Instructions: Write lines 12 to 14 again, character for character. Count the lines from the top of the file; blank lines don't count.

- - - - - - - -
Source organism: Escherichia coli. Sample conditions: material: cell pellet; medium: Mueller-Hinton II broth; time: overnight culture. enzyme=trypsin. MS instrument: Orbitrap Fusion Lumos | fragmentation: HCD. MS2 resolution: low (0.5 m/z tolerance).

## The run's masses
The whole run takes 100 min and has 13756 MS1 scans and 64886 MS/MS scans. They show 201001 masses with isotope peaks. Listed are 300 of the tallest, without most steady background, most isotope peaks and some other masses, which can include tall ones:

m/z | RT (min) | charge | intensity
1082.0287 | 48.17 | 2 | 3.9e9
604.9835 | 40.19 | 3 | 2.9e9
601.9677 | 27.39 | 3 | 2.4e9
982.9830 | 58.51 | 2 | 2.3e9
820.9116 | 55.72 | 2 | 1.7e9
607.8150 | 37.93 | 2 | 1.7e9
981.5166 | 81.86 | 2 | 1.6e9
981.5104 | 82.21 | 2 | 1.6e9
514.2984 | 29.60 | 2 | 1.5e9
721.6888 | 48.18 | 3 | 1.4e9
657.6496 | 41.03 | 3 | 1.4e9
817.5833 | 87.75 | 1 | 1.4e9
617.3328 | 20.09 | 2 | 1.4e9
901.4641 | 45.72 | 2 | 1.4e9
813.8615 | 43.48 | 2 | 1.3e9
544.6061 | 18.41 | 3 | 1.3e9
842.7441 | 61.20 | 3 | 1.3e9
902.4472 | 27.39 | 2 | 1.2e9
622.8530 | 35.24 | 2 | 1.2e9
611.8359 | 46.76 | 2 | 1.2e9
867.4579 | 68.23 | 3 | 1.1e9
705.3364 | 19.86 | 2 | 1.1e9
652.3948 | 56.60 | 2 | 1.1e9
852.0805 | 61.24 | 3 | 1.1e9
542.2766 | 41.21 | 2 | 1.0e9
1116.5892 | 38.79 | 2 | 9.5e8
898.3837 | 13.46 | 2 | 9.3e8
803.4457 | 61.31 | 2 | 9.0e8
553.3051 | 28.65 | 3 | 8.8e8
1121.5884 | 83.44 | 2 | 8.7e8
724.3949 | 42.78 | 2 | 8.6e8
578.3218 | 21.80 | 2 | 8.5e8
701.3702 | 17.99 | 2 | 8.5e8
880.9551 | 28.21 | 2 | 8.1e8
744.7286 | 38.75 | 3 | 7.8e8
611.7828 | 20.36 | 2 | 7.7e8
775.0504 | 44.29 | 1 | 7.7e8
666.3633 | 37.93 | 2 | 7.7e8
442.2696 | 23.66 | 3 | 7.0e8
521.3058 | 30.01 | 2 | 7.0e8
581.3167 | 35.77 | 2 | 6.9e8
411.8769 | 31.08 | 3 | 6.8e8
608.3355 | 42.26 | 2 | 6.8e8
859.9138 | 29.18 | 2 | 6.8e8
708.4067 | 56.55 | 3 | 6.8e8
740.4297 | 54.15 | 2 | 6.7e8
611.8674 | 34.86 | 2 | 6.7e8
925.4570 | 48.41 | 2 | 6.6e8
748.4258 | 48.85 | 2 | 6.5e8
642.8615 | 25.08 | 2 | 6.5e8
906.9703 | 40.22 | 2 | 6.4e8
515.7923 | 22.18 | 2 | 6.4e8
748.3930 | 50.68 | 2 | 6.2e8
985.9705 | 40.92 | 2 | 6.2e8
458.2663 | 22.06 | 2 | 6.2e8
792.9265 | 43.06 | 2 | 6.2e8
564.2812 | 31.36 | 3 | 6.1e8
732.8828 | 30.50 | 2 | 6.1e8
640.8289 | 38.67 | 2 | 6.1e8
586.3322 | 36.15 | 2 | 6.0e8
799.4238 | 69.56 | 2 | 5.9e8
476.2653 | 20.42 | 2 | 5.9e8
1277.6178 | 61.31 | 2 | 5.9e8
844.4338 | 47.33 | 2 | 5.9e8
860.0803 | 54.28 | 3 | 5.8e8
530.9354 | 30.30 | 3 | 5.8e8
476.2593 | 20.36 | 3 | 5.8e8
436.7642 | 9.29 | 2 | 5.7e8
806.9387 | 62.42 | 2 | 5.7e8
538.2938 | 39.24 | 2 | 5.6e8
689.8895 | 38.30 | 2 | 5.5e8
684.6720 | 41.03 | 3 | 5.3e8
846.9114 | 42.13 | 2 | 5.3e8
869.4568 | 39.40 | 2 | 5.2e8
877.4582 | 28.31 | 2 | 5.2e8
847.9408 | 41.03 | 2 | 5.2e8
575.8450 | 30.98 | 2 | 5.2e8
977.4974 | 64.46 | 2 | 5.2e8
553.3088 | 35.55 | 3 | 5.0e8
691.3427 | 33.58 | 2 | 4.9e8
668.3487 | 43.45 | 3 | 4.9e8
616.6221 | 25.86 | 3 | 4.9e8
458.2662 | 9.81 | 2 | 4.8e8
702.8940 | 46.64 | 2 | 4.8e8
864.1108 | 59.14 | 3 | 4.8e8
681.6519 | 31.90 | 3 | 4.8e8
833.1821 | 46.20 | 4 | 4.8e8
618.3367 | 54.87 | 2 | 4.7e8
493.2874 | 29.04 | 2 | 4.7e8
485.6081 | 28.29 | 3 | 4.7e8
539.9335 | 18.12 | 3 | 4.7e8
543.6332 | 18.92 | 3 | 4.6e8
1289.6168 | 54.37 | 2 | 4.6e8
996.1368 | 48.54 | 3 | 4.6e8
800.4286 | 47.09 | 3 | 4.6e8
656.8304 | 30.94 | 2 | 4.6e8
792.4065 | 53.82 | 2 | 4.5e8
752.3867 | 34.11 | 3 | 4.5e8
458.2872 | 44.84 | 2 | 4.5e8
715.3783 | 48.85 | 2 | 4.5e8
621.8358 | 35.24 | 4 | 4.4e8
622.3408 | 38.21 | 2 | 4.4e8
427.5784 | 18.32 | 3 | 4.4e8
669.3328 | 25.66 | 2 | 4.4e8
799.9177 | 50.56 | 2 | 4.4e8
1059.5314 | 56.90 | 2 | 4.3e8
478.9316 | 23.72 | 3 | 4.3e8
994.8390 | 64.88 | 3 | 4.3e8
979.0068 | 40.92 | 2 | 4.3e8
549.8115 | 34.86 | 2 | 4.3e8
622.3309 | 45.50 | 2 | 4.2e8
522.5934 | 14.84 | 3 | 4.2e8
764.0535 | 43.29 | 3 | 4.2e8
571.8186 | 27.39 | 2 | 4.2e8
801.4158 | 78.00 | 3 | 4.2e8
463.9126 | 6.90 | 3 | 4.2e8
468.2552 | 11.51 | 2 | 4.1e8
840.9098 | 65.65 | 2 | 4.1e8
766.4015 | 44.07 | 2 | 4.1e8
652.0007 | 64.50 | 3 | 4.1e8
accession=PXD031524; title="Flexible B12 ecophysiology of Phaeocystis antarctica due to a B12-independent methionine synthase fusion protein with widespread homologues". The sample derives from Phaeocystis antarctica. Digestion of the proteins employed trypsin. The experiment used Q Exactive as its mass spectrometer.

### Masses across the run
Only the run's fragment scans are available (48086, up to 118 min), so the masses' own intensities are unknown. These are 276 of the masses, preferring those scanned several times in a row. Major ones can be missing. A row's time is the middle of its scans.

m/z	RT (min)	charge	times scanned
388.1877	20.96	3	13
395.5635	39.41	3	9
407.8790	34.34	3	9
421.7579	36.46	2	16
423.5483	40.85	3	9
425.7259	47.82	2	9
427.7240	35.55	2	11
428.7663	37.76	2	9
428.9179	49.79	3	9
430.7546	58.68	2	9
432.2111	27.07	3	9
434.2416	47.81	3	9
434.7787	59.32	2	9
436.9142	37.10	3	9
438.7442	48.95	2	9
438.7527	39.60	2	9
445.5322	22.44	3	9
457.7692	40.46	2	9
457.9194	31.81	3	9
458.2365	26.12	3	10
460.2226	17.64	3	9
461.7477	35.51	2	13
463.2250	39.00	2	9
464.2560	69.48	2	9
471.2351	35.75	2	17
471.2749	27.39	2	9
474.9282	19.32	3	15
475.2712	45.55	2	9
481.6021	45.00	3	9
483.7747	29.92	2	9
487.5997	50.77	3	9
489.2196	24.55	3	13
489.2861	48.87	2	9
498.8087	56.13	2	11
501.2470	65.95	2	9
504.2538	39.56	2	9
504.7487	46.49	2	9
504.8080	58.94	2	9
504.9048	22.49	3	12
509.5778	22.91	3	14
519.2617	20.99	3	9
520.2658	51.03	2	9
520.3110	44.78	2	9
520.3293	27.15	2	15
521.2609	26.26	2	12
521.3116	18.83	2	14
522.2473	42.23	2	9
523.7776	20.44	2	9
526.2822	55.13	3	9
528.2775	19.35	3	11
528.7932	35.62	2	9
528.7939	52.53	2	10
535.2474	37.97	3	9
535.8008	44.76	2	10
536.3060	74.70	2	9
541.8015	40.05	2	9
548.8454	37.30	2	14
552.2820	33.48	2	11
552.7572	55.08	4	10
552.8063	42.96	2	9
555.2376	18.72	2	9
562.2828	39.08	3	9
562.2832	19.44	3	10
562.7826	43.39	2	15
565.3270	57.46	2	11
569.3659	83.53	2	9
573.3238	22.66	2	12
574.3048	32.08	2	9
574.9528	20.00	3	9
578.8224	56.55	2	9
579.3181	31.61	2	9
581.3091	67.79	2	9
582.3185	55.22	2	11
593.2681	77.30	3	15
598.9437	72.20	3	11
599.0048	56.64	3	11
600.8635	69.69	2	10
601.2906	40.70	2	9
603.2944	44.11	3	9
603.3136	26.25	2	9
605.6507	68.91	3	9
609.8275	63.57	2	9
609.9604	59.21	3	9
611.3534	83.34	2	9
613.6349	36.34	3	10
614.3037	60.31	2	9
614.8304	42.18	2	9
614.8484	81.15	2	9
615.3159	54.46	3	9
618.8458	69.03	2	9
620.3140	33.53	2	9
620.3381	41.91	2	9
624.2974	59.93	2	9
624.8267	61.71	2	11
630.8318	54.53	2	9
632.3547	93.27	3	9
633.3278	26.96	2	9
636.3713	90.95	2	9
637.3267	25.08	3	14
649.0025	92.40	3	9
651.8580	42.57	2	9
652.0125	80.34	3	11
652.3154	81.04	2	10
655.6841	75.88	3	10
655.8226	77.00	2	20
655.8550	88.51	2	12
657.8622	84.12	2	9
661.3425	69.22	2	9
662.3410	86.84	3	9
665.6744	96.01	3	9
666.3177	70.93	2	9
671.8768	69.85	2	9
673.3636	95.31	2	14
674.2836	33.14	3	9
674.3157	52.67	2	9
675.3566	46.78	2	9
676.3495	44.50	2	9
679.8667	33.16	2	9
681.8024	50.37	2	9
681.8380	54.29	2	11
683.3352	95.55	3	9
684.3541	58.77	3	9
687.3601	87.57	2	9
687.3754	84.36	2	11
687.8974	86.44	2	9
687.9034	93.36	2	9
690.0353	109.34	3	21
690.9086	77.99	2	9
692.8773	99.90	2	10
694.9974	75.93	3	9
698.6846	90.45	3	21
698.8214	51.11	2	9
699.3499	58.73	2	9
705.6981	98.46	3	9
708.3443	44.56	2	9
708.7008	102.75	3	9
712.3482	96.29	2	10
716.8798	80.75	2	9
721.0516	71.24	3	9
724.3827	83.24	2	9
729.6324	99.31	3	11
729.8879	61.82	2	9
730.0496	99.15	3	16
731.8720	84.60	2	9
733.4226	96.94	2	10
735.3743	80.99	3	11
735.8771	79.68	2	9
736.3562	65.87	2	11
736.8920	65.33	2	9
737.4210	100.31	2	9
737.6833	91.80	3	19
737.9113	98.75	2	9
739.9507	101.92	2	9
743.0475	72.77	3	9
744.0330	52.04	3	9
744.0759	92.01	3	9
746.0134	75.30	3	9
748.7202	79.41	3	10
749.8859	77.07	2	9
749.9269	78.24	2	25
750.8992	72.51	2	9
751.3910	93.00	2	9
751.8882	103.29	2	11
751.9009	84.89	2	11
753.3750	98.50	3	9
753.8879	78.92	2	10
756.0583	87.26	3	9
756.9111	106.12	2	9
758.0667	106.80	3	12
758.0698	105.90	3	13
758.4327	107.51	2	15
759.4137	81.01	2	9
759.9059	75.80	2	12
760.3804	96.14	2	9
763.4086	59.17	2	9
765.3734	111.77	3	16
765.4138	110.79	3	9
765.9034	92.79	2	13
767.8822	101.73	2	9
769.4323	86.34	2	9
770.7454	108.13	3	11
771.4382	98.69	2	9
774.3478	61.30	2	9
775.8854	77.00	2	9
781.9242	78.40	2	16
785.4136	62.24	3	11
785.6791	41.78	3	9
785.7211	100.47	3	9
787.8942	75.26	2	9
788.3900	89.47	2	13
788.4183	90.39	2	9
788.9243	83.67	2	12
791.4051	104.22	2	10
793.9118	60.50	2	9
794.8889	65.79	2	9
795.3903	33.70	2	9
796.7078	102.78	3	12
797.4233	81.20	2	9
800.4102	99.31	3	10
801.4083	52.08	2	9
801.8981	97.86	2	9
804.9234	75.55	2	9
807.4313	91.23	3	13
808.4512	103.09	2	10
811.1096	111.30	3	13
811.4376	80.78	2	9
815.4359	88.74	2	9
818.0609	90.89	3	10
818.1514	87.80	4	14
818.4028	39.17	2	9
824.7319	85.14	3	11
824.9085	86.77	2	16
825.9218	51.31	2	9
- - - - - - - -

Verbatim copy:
981.5104 | 82.21 | 2 | 1.6e9
514.2984 | 29.60 | 2 | 1.5e9
721.6888 | 48.18 | 3 | 1.4e9